Geoff Noller on current synthetic problems

On a previous post Geoff Noller commented, this is worth a separate post:

I think that the current raft of problems we’re facing with synthetics are primarily a clear cut case of the prohibition chickens coming home to roost.

An NZ report in 1973 (the ‘Blake-Palmer’ report) warned that continuing the ban on natural or ‘raw’ cannabis (the Law Commission’s [2011] term) would likely result in a black market – which at that time was barely in existence – and increased use. It proposed education, along with accepting that a generational shift towards drugs other than alcohol might be occurring.

Fast forward 40 years and…gee, maybe someone should have listened.

The Psychotic Substances Act represents a further attempt to engage with this issue and is actually a major shift in NZ’s approach to recreational drug taking. Unfortunately, those responsible for it didn’t appreciate the need for education around drug taking that follows from unlocking the lolly jar, so long kept behind the counter.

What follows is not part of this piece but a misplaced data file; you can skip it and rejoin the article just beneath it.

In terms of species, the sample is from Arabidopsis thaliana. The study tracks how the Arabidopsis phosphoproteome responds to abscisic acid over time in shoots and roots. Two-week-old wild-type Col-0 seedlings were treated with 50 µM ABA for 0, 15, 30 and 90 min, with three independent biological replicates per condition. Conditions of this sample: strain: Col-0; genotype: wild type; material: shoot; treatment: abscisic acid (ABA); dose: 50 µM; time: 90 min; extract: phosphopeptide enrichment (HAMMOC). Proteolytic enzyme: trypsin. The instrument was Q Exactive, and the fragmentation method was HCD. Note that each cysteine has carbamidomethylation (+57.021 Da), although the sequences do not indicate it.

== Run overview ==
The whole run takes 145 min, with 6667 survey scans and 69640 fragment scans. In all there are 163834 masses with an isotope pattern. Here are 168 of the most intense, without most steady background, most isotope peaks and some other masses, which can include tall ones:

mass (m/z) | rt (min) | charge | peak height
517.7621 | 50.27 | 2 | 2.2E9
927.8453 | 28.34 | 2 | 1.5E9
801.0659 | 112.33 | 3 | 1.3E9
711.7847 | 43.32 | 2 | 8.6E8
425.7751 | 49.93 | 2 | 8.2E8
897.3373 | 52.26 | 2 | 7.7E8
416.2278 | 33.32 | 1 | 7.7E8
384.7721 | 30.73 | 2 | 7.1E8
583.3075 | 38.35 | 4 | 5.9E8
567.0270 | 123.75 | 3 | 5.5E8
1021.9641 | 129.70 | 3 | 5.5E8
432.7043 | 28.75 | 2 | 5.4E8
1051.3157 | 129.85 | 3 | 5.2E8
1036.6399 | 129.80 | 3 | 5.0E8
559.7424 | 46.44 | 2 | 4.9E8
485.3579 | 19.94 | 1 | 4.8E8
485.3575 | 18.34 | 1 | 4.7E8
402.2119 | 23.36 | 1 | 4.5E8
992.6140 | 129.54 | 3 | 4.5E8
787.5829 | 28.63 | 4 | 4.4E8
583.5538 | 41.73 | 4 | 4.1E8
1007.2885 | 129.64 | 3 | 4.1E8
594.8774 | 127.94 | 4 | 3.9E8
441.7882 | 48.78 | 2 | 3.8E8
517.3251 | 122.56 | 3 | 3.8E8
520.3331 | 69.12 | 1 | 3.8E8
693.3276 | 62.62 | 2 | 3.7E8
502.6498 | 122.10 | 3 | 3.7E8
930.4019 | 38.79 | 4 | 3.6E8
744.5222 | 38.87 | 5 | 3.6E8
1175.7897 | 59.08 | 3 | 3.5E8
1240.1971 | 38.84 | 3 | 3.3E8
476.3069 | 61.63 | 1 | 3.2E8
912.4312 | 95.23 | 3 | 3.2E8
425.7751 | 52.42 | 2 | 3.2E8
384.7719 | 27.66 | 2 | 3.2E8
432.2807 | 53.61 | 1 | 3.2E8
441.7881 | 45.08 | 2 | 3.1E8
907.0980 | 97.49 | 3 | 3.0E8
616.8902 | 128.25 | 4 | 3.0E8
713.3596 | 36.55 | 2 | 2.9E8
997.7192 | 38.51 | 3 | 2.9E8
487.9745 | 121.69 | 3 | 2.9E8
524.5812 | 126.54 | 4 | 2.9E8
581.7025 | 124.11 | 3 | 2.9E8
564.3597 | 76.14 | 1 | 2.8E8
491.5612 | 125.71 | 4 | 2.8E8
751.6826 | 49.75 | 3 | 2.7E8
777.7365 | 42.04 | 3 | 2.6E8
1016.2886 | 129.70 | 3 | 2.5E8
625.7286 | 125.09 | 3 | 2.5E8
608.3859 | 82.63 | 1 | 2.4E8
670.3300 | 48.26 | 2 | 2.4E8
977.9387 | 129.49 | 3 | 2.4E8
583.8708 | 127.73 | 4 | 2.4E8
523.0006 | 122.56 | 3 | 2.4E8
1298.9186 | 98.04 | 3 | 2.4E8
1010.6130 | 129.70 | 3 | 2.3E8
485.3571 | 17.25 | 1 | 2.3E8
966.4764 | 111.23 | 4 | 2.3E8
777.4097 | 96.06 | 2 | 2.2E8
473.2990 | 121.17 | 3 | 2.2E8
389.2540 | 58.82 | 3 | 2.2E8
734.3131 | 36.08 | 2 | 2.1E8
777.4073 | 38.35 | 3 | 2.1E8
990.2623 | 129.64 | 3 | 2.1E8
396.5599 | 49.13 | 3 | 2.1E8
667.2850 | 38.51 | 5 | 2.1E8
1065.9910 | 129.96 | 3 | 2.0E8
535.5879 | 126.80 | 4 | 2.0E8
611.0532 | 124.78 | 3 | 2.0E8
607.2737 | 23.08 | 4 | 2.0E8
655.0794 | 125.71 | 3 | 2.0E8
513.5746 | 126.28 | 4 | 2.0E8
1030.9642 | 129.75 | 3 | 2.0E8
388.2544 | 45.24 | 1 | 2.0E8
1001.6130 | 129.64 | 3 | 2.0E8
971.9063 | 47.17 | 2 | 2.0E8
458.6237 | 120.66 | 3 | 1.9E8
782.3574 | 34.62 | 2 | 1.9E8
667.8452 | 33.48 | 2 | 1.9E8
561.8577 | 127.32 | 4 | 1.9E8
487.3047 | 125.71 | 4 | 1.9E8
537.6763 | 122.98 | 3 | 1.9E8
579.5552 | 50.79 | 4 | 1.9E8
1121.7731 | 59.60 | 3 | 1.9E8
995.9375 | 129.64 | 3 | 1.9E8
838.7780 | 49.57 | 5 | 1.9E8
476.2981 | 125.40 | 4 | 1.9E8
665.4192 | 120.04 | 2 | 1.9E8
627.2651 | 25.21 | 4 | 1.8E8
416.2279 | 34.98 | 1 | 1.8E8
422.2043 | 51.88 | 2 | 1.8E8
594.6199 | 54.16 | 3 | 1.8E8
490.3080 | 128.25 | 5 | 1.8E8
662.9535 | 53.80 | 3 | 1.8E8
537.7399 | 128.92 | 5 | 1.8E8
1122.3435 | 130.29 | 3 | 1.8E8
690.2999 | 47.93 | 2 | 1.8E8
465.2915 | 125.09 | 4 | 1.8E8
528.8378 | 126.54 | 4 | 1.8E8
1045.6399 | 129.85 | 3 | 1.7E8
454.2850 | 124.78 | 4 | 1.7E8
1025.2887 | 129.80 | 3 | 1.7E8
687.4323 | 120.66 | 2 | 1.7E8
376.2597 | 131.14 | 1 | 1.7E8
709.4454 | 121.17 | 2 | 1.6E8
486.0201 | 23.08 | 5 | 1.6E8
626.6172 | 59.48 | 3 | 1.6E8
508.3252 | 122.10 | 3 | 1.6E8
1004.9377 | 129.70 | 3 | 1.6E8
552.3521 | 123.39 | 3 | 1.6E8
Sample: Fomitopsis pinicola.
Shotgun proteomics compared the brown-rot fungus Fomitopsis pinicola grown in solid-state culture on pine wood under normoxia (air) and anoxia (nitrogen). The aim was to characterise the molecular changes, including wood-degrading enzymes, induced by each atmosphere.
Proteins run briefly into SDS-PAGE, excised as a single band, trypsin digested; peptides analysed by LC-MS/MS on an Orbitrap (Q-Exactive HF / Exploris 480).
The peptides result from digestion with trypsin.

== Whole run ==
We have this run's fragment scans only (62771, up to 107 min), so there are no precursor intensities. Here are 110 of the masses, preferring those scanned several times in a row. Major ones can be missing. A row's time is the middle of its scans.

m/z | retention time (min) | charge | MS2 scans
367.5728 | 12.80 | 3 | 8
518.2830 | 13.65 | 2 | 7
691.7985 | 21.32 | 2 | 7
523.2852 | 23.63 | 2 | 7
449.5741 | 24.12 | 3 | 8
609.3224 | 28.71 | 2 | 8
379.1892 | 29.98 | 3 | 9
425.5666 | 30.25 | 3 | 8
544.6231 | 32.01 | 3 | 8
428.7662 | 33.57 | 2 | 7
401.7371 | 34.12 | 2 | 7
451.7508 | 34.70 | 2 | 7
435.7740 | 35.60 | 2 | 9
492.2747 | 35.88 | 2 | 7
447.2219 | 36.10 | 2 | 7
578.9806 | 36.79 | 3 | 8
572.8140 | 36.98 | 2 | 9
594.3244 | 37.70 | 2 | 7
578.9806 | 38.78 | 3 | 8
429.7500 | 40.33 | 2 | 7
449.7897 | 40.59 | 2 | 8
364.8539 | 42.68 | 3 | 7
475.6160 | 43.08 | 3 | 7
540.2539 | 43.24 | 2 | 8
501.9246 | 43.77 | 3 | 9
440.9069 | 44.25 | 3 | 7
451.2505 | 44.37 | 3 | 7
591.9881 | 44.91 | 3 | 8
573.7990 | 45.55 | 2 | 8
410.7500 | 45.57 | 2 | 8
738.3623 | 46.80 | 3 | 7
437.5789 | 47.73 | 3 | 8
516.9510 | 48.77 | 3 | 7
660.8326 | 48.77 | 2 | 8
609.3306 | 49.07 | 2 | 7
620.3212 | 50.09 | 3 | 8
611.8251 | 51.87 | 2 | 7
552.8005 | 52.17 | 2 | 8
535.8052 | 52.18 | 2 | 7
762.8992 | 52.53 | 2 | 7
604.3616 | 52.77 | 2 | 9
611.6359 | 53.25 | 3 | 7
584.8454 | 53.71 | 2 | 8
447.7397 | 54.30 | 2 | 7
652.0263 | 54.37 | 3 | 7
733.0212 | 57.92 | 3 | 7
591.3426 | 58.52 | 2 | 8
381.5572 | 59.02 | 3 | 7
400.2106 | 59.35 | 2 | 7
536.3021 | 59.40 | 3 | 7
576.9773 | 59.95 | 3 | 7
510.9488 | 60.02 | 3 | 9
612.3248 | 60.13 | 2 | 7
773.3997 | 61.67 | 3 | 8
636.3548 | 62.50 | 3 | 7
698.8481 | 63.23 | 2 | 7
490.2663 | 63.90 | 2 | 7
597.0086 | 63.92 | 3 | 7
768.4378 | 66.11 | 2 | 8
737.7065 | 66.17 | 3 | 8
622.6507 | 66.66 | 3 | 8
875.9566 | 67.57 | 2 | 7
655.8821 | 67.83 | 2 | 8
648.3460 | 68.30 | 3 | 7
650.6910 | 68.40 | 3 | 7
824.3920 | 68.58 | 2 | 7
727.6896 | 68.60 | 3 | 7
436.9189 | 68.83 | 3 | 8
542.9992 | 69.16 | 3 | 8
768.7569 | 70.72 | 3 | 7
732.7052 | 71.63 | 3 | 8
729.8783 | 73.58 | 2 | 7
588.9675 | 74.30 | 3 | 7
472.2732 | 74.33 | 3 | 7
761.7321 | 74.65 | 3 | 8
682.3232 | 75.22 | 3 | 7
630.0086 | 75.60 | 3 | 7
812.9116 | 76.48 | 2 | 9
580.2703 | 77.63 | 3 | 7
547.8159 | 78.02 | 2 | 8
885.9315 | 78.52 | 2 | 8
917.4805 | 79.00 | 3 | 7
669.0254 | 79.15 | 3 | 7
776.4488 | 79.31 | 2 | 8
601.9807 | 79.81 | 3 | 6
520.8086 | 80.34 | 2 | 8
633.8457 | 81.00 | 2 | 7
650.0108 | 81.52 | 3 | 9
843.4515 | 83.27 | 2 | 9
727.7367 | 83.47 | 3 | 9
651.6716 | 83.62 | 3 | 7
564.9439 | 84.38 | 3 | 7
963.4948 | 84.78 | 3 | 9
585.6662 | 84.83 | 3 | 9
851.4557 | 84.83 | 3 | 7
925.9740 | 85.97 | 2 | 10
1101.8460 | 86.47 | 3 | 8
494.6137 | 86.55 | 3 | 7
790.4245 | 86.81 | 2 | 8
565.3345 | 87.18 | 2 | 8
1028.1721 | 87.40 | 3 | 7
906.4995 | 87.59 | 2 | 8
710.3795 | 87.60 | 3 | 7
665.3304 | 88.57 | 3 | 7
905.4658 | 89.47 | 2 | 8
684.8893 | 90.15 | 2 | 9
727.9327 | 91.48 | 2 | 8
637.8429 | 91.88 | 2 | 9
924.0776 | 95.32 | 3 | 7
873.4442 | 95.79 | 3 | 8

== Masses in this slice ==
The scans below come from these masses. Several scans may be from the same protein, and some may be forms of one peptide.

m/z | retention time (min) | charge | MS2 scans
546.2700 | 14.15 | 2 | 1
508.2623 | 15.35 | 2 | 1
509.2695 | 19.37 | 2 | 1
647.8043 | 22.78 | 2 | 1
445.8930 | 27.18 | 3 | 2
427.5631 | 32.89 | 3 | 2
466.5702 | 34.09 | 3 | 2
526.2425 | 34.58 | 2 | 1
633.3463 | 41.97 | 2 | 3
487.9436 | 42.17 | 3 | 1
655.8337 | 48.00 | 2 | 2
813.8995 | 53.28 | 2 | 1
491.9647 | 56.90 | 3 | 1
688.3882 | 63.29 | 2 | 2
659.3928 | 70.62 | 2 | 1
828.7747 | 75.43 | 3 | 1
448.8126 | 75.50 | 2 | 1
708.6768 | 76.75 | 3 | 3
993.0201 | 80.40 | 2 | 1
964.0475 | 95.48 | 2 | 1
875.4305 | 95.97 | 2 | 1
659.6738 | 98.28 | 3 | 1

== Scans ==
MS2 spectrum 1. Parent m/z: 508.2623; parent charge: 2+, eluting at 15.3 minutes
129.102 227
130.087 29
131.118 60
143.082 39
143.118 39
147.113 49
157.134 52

As a result we’ve seen possibly thousands of NZ’ers, many of them young and inexperienced, accessing a class of drugs about which they know nothing, far too frequently and heavily.

What that boils down to is that with access to whatever substances, also comes the responsibility of appropriate use. This is something we all have to own.

For those interested in synthetics and an assessment of their current impact in NZ, along with comparators, have a look at a recent report here:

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